Brazilian regulators have ruled that Apple does not have exclusive rights to the iPhone trademark in the country, allowing an Android smartphone maker to also use it.

Apple can still use the iPhone name in Brazil, but risks being sued. (Reuters)

Local company Gradiente Electronica applied for the iPhone trademark in Brazil back in 2000, seven years before Steve Jobs announced the Apple iPhone in January 2007, but did not receive local exclusivity until 2008.

Apple has not commented on the decision, but is believed to be pursuing an appeal, according to the Institute of Industrial Property via the BBC.

The institute also said that the ruling applies to handsets only, so the California-based company still has exclusive rights to the iPhone name in relation to other products, such as software and other hardware.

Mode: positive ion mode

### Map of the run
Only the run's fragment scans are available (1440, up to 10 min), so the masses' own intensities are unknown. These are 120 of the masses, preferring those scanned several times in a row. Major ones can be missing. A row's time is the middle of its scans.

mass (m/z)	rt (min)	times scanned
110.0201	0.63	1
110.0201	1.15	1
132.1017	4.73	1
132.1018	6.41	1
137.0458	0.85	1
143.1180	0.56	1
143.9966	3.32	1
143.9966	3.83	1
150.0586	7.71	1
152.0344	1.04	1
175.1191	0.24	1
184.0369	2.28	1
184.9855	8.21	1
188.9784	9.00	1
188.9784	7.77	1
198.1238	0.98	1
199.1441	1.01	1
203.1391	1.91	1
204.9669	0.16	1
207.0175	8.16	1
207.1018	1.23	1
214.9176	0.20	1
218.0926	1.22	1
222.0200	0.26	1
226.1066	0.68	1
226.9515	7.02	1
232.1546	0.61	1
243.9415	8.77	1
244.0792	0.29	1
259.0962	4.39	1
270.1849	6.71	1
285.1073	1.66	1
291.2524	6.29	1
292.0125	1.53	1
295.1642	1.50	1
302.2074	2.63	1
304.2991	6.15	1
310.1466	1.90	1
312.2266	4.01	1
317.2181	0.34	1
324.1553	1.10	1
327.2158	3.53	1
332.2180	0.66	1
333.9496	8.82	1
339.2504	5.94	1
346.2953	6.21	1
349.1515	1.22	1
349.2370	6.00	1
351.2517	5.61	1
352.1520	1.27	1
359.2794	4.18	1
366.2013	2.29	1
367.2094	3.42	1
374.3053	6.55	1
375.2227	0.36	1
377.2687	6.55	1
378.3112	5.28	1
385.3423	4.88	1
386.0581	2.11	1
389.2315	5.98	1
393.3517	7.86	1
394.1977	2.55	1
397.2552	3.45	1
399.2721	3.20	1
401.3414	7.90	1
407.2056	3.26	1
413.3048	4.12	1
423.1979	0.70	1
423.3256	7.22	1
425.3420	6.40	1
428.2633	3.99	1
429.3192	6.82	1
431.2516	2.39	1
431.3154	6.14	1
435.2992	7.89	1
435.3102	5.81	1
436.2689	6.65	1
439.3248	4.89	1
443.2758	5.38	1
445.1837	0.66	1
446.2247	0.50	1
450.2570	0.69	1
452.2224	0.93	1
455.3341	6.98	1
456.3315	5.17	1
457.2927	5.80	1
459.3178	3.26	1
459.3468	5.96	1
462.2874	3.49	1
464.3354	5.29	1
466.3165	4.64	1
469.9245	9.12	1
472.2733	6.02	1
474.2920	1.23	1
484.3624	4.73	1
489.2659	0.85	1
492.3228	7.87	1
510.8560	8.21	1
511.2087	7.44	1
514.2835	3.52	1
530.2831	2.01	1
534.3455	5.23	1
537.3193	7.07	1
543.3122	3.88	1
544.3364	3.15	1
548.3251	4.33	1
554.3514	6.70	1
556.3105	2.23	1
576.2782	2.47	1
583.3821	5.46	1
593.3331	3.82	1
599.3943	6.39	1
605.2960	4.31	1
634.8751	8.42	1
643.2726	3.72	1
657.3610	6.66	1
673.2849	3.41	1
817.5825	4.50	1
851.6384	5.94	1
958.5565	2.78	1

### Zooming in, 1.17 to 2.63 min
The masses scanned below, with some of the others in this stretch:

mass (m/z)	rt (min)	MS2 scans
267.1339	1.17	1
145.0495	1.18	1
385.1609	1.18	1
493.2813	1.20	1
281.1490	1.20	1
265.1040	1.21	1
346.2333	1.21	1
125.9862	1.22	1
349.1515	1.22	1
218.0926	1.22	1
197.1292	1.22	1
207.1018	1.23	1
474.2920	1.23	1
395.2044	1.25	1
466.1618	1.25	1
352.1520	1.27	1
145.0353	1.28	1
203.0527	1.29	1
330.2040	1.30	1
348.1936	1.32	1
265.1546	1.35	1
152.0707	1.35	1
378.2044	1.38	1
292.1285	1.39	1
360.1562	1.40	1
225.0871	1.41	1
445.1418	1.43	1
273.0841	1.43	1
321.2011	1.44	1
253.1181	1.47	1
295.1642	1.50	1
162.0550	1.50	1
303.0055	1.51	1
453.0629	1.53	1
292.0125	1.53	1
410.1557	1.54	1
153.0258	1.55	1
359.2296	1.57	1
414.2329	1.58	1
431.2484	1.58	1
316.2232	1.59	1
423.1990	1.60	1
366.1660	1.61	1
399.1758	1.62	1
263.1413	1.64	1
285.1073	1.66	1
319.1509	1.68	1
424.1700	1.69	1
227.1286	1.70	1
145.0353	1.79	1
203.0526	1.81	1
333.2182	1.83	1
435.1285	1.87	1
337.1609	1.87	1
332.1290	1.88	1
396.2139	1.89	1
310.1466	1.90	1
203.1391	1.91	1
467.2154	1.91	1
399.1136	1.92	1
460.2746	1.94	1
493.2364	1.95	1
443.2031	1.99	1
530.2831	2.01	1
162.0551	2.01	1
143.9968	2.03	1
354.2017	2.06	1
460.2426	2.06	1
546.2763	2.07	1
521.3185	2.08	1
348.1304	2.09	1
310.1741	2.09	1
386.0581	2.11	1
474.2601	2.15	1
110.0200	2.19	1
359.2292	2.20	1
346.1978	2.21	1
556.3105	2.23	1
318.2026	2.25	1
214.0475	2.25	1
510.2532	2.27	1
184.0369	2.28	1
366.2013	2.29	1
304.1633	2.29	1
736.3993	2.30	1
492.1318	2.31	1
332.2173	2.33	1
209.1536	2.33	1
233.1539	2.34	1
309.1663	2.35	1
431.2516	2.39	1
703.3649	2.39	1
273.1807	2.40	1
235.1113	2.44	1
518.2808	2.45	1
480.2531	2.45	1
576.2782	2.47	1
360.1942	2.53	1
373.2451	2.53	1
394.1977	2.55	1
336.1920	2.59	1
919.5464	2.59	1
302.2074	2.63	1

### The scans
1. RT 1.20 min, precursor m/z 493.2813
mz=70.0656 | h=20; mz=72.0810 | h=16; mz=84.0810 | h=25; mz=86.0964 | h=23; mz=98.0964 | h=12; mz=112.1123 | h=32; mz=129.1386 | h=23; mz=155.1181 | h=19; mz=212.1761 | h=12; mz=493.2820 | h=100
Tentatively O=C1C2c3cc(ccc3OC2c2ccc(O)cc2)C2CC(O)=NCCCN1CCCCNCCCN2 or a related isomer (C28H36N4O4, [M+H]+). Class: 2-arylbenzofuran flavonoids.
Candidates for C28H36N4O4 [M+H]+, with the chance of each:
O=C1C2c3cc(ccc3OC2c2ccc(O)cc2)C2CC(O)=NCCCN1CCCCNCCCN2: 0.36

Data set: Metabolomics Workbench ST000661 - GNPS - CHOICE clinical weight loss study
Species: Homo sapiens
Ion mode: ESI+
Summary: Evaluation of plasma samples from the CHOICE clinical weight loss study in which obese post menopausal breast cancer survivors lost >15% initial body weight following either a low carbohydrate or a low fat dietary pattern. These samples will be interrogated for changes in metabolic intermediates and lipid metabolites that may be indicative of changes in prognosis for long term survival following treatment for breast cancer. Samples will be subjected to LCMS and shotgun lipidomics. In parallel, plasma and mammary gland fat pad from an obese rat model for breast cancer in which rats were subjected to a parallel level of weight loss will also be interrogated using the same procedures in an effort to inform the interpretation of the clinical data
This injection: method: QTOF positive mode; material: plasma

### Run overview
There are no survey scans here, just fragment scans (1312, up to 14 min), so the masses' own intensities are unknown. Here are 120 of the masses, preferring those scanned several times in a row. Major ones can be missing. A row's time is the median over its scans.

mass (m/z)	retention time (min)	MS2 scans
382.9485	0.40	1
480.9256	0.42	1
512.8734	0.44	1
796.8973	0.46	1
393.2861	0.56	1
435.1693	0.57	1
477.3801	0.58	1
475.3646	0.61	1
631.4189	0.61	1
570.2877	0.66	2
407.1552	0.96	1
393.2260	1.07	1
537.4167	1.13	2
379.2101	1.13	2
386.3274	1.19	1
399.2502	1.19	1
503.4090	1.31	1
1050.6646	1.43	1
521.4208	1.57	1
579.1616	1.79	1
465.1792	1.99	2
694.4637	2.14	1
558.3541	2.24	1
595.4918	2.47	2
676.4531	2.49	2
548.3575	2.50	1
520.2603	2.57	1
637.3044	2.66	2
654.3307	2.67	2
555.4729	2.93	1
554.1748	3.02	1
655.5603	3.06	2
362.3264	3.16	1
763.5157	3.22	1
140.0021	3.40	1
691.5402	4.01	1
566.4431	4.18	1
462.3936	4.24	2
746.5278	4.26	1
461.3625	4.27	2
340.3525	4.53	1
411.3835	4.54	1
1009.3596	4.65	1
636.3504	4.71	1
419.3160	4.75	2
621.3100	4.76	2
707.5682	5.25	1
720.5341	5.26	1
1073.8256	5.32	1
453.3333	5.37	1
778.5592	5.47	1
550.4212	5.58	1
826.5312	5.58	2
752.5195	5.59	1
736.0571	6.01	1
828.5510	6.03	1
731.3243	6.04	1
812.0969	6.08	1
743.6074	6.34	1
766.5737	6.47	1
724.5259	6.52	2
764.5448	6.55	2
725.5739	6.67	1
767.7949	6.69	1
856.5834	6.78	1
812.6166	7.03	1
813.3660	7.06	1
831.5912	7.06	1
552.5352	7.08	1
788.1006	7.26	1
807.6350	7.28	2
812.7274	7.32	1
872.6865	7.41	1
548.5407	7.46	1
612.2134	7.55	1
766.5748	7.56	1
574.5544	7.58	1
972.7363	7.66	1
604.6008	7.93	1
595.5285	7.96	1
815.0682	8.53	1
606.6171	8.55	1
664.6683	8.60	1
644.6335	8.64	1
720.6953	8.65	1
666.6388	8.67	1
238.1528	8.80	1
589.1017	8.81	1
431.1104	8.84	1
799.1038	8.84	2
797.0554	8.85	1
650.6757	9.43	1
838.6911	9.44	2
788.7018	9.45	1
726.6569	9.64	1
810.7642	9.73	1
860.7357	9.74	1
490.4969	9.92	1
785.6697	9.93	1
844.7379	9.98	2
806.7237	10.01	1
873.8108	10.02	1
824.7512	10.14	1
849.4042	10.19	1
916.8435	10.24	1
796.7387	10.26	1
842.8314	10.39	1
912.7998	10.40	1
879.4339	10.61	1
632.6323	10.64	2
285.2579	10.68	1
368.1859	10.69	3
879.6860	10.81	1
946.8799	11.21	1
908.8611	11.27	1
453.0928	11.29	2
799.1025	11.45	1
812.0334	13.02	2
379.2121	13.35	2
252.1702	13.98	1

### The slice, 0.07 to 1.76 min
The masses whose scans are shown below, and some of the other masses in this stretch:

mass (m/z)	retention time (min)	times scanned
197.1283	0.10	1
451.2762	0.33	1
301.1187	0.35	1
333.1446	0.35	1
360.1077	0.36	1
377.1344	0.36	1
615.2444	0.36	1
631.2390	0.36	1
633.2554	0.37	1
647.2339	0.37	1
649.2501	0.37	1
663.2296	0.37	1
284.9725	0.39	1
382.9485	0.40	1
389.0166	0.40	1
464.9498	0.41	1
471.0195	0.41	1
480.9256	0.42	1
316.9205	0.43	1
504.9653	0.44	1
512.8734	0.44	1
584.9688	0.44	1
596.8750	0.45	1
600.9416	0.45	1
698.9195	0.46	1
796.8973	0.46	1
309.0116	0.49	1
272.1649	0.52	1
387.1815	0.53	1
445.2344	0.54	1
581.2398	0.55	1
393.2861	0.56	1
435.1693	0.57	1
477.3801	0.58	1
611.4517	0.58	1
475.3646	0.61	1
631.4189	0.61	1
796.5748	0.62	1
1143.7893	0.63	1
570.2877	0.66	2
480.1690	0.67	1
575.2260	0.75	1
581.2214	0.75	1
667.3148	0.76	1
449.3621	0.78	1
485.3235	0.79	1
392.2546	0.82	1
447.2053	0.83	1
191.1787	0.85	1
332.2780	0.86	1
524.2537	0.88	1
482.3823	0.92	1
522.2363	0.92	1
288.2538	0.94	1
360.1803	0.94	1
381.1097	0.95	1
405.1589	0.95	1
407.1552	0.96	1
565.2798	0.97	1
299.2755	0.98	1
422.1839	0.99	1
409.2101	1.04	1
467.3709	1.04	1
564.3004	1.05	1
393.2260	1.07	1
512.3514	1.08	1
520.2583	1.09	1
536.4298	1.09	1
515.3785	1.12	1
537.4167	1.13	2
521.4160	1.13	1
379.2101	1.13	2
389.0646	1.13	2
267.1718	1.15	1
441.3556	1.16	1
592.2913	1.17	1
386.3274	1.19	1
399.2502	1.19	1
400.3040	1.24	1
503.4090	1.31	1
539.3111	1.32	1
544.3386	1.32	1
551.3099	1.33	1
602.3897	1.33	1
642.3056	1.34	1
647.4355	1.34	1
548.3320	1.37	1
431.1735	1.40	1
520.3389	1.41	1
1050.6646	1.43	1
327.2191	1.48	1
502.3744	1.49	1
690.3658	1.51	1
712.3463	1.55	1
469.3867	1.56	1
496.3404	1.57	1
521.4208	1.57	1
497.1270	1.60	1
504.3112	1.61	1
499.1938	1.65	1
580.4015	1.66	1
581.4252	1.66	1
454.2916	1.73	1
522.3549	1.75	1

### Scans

Apple can continue to use the iPhone name for its smartphone in Brazil, but losing exclusivity to it means Gradiente Electronica has the option to sue Apple if it so chooses.

Although it registered the trademark in 2000, the Brazilian company did not release a phone using the name until December 2012 and Apple believes that this 12 year gap is reason enough for the exclusive rights to be taken off it.

The Android-powered iPhone Neo One (below) sells for 599 reals (£196) in Brazil and features a 3.7in 480 x 320 display, a 5-megapixel camera, Android 2.3 Gingerbread and is powered by a single-core 700MHz processor, placing it at the opposite end of the smartphone scale.

iPhone Neo One

Speaking earlier this month, Gradiente chairman Eugenio Emilio Staub said: "We're open to a dialogue [with Apple] for anything, anytime...We're not radicals."

The company recently moved production of some of its products, including the two-year-old iPhone 4, to a factory in Brazil run by Chinese manufacturer Foxconn.

Apple is no stranger to having to fight for its trademarks; last year the iPhone maker settled a lawsuit with Proview, after the Chinese company claimed local ownership of the iPad name; after originally requesting $2bn in damages, Proview walked away with $60m.